Where Do We Grow from Here? Growing an Entrepreneurial Business in a Flat Economy

By McMorrow, Colleen | Ivey Business Journal Online, November/December 2011 | Go to article overview

Where Do We Grow from Here? Growing an Entrepreneurial Business in a Flat Economy


McMorrow, Colleen, Ivey Business Journal Online


Building from within isn't necessarily a new approach, but in a flat-growth environment it represents a meaningful growth opportunity for entrepreneurial organizations. Readers of this article will learn what strategies and tactics they can develop and deploy to grow their firm in a meaningful way.

With a mixed bag of economic indicators that reveal no obvious path forward in the current business environment, one might expect Canadian businesses to hunker down, retrench or even retreat. Such action would certainly be a reasonable expectation of leaders of entrepreneurial, emerging companies, who are facing some of the most volatile conditions of recent history. But buoyed by a solid debt structure, low interest rates, a strong Canadian dollar, and a favourable regulatory environment, more and more Canadian companies are seeing the glass as half full. They are looking beyond survival mode to chart a path to the next era of wealth and opportunity. However, growing significantly in a flat-growth environment requires a bold combination of savvy thinking, careful planning and well-thought-out tactics.

In recent months, Ernst & Young has undertaken several surveys and in-depth conversations with business leaders in Canada and around the world. While these examinations reveal a surprising degree of confidence, they also reveal a keen awareness of a shifting focus on where and how growth is pursued. This article explores and discusses the nature of that confidence. It also draws on the research to identify key strategies and tactics that can help propel growth-oriented entrepreneurs to success, despite the volatile environment.

A new paradigm and a new opportunity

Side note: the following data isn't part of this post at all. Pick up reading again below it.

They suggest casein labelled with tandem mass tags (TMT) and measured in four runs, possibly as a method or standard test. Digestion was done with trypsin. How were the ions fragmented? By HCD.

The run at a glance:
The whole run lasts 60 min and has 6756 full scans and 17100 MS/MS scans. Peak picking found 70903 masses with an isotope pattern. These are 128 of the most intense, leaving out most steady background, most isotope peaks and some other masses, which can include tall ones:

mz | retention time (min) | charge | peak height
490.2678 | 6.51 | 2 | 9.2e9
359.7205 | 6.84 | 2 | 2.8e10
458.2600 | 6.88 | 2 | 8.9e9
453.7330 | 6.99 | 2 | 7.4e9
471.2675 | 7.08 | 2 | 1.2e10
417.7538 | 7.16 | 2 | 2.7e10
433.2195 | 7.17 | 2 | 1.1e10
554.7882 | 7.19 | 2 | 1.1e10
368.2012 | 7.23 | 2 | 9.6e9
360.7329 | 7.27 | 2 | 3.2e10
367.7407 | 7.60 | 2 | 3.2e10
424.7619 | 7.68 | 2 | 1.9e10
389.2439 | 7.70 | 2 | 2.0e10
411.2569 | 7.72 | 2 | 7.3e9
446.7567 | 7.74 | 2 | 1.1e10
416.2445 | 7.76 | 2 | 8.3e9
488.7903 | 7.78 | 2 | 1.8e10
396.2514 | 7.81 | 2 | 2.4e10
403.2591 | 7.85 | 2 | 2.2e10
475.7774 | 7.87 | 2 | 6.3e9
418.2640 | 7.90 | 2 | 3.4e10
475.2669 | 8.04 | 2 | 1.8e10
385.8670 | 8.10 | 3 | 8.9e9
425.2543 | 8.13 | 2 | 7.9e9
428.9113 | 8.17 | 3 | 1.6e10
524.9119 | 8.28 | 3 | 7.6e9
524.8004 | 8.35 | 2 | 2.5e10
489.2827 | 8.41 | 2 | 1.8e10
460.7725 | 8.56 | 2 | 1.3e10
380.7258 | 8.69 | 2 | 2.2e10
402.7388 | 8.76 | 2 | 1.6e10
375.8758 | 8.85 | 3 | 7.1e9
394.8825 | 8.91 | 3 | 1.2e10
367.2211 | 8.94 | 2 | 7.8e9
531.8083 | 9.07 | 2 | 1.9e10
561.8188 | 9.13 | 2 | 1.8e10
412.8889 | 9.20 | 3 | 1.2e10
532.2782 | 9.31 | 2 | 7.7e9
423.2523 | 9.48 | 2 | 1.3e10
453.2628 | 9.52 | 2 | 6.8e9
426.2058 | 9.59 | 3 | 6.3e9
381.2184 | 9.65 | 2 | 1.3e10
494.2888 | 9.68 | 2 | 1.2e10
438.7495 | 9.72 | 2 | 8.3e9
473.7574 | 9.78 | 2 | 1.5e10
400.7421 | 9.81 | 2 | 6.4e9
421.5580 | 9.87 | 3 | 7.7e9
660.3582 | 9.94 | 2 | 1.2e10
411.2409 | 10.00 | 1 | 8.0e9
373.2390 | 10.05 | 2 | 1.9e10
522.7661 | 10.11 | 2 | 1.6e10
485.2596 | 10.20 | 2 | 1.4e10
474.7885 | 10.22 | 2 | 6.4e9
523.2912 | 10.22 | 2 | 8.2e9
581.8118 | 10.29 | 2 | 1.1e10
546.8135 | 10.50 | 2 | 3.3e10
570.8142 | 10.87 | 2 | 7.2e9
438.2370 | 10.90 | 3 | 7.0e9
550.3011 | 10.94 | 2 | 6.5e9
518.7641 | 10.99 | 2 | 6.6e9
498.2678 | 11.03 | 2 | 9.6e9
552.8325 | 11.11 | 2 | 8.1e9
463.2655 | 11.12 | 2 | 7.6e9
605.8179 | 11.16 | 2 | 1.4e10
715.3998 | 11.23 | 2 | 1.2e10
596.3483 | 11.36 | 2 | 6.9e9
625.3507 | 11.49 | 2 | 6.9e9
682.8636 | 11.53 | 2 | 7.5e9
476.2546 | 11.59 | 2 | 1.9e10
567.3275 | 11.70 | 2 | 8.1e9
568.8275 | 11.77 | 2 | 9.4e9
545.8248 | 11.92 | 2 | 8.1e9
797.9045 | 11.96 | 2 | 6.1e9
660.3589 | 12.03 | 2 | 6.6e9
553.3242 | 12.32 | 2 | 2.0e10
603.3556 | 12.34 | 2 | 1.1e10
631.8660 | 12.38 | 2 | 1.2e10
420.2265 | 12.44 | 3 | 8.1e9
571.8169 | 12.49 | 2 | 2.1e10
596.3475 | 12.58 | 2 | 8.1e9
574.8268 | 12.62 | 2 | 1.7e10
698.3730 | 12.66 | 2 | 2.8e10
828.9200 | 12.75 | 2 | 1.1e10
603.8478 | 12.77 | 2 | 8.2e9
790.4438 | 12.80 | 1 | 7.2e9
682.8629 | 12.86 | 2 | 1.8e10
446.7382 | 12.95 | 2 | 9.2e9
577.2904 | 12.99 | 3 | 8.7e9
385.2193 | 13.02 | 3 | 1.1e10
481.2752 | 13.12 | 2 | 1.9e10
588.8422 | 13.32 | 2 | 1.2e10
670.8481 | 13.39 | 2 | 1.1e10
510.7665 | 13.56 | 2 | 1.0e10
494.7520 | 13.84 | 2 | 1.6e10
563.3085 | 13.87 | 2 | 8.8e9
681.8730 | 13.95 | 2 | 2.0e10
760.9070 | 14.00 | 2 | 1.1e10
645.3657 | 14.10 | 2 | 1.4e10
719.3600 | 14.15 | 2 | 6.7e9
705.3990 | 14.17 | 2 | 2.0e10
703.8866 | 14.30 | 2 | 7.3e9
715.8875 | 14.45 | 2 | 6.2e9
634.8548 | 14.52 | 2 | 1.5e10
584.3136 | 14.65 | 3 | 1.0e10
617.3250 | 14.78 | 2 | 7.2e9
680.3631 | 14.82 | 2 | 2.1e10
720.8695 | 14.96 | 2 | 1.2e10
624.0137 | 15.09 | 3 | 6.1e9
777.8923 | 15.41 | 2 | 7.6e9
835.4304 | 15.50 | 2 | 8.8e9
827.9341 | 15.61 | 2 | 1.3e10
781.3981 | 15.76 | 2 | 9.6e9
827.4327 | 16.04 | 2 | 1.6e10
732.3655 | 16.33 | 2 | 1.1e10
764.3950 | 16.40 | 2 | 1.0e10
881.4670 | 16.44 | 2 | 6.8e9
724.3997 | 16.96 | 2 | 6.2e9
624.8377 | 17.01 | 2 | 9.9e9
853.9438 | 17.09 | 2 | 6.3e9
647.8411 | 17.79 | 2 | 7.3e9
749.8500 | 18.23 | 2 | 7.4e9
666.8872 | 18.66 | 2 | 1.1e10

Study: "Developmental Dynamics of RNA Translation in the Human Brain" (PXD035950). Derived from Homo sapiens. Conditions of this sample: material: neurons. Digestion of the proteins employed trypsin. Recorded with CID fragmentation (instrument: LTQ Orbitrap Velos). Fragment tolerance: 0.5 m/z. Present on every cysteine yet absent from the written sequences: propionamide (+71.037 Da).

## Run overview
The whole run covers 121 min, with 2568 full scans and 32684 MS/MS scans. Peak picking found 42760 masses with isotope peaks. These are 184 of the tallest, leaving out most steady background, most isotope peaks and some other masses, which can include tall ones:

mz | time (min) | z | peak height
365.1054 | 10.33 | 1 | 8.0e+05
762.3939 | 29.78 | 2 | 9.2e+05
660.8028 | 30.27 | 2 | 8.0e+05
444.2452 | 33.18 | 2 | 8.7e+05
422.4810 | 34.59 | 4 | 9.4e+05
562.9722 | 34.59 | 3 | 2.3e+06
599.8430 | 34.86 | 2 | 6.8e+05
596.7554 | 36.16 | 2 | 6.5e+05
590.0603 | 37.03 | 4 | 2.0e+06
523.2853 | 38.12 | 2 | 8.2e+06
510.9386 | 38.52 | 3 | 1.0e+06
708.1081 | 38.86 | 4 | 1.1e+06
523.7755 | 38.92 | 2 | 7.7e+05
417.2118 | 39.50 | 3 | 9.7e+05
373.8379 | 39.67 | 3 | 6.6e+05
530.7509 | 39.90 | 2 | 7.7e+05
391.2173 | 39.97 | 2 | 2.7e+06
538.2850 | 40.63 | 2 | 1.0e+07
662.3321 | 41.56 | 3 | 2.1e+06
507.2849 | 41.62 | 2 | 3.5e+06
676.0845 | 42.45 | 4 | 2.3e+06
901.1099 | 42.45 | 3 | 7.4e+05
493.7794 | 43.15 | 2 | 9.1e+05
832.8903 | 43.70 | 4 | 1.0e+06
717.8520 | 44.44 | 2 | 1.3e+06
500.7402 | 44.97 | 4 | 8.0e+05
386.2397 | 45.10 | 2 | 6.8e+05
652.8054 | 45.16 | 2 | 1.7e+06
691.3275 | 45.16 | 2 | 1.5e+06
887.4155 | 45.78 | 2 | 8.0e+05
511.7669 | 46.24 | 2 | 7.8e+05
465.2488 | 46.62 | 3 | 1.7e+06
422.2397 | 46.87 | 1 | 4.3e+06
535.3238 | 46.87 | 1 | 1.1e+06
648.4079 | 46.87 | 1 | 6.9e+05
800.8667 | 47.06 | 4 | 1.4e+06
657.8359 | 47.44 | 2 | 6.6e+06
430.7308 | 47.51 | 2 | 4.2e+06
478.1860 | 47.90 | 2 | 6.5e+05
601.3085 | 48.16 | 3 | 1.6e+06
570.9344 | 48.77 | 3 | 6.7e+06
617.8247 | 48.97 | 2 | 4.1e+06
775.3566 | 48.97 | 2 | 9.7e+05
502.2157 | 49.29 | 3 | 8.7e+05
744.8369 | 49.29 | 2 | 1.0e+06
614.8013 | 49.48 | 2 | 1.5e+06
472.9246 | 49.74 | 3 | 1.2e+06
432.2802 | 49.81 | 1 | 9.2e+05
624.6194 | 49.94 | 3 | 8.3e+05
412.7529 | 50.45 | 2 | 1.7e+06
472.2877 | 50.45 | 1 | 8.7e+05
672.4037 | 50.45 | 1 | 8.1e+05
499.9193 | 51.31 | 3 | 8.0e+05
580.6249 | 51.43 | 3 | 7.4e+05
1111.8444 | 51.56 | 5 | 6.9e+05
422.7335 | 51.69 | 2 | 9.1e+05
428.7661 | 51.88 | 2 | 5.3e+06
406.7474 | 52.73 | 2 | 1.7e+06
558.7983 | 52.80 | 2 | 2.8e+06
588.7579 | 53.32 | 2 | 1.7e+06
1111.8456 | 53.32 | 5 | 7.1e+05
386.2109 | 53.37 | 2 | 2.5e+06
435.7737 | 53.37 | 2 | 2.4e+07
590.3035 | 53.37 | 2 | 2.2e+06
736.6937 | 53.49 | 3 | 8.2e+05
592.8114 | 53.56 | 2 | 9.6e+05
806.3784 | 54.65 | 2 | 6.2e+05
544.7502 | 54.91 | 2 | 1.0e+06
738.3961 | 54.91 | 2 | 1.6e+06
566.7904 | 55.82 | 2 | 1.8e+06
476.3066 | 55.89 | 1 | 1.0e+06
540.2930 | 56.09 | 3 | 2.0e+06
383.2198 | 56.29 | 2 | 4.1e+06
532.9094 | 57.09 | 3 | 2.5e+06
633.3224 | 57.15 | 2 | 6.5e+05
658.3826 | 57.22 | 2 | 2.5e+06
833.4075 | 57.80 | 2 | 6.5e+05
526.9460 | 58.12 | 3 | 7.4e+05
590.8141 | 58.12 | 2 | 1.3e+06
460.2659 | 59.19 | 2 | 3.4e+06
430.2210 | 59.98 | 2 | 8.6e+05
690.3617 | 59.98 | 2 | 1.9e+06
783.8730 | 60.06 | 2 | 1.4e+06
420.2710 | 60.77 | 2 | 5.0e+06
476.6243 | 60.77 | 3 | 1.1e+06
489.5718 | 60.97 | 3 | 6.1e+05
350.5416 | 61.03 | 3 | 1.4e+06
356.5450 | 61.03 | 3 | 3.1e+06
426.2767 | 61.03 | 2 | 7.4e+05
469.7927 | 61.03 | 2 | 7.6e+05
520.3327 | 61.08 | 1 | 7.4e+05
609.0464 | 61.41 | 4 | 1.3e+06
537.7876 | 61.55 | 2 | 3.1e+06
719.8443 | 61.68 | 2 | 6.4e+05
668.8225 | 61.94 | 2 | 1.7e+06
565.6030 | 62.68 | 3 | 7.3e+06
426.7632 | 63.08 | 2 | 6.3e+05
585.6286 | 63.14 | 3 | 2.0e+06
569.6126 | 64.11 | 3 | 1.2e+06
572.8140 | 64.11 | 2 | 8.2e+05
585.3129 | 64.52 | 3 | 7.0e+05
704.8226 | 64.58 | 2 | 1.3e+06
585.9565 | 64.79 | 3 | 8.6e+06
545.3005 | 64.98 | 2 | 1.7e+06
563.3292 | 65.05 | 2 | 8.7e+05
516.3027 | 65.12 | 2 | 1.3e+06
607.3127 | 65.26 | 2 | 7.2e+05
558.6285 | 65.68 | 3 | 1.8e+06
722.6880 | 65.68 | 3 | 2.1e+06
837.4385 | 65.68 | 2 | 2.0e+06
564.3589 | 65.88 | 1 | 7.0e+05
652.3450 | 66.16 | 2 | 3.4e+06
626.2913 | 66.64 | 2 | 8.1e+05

First, let's take a closer look at the "state of mind" of business leaders with regards to the current climate. In Ernst and Young's October 2011 Capital Confidence Barometer, published in the Financial Post, a survey of 1,000 global business leaders, more than one-third of Canadian respondents said that they are focused primarily on growth. This compared with just 17 per cent of respondents among their global counterparts. Having weathered the economic storm much better than most Western nations, and in an environment of stable commodity prices, Canadian business leaders are poised to not just grow their own businesses incrementally, but to help shape a whole new paradigm for the way 21st century industry operates.

The rise of a new paradigm is the result of a collapse of many aspects of corporate culture and finance. The collapse is giving way to a whole new era, in which growth will be driven primarily by emerging, smaller organizations, not the large conglomerates that have anchored the economy for decades. We might think of this as the era of the entrepreneurial economy. However, it may be more appropriately referred to as a time of cautious or restrained entrepreneurship. Moreover, it's a paradigm in which Canadian companies are uniquely poised to thrive.

This new kind of entrepreneurship will be built on the rise of an innovative business model characterized by measured, thoughtful, and incremental growth and development, as opposed to tectonic or transformational change. It's a model that calls for nimble, fluid and flexible workforces to replace cumbersome bureaucracies; low-overhead marketing to replace splashy campaigns; creative and non-traditional systems of financing to fuel growth; and risk-taking tempered by more circumspection than we have seen in growth models of the recent past.

Incremental change rather than big splashy launches? Caution rather than risk? That may not sound like the profile we've come to associate with entrepreneurs, but it's exactly this somewhat paradoxical mix of creativity and innovation combined with restraint, regulation and caution that is driving the next phase of Canada's business growth. The culture of prudence that has sometimes led Canada to be seen as an economic lightweight has, in these tough economic times, proven to be our greatest asset. …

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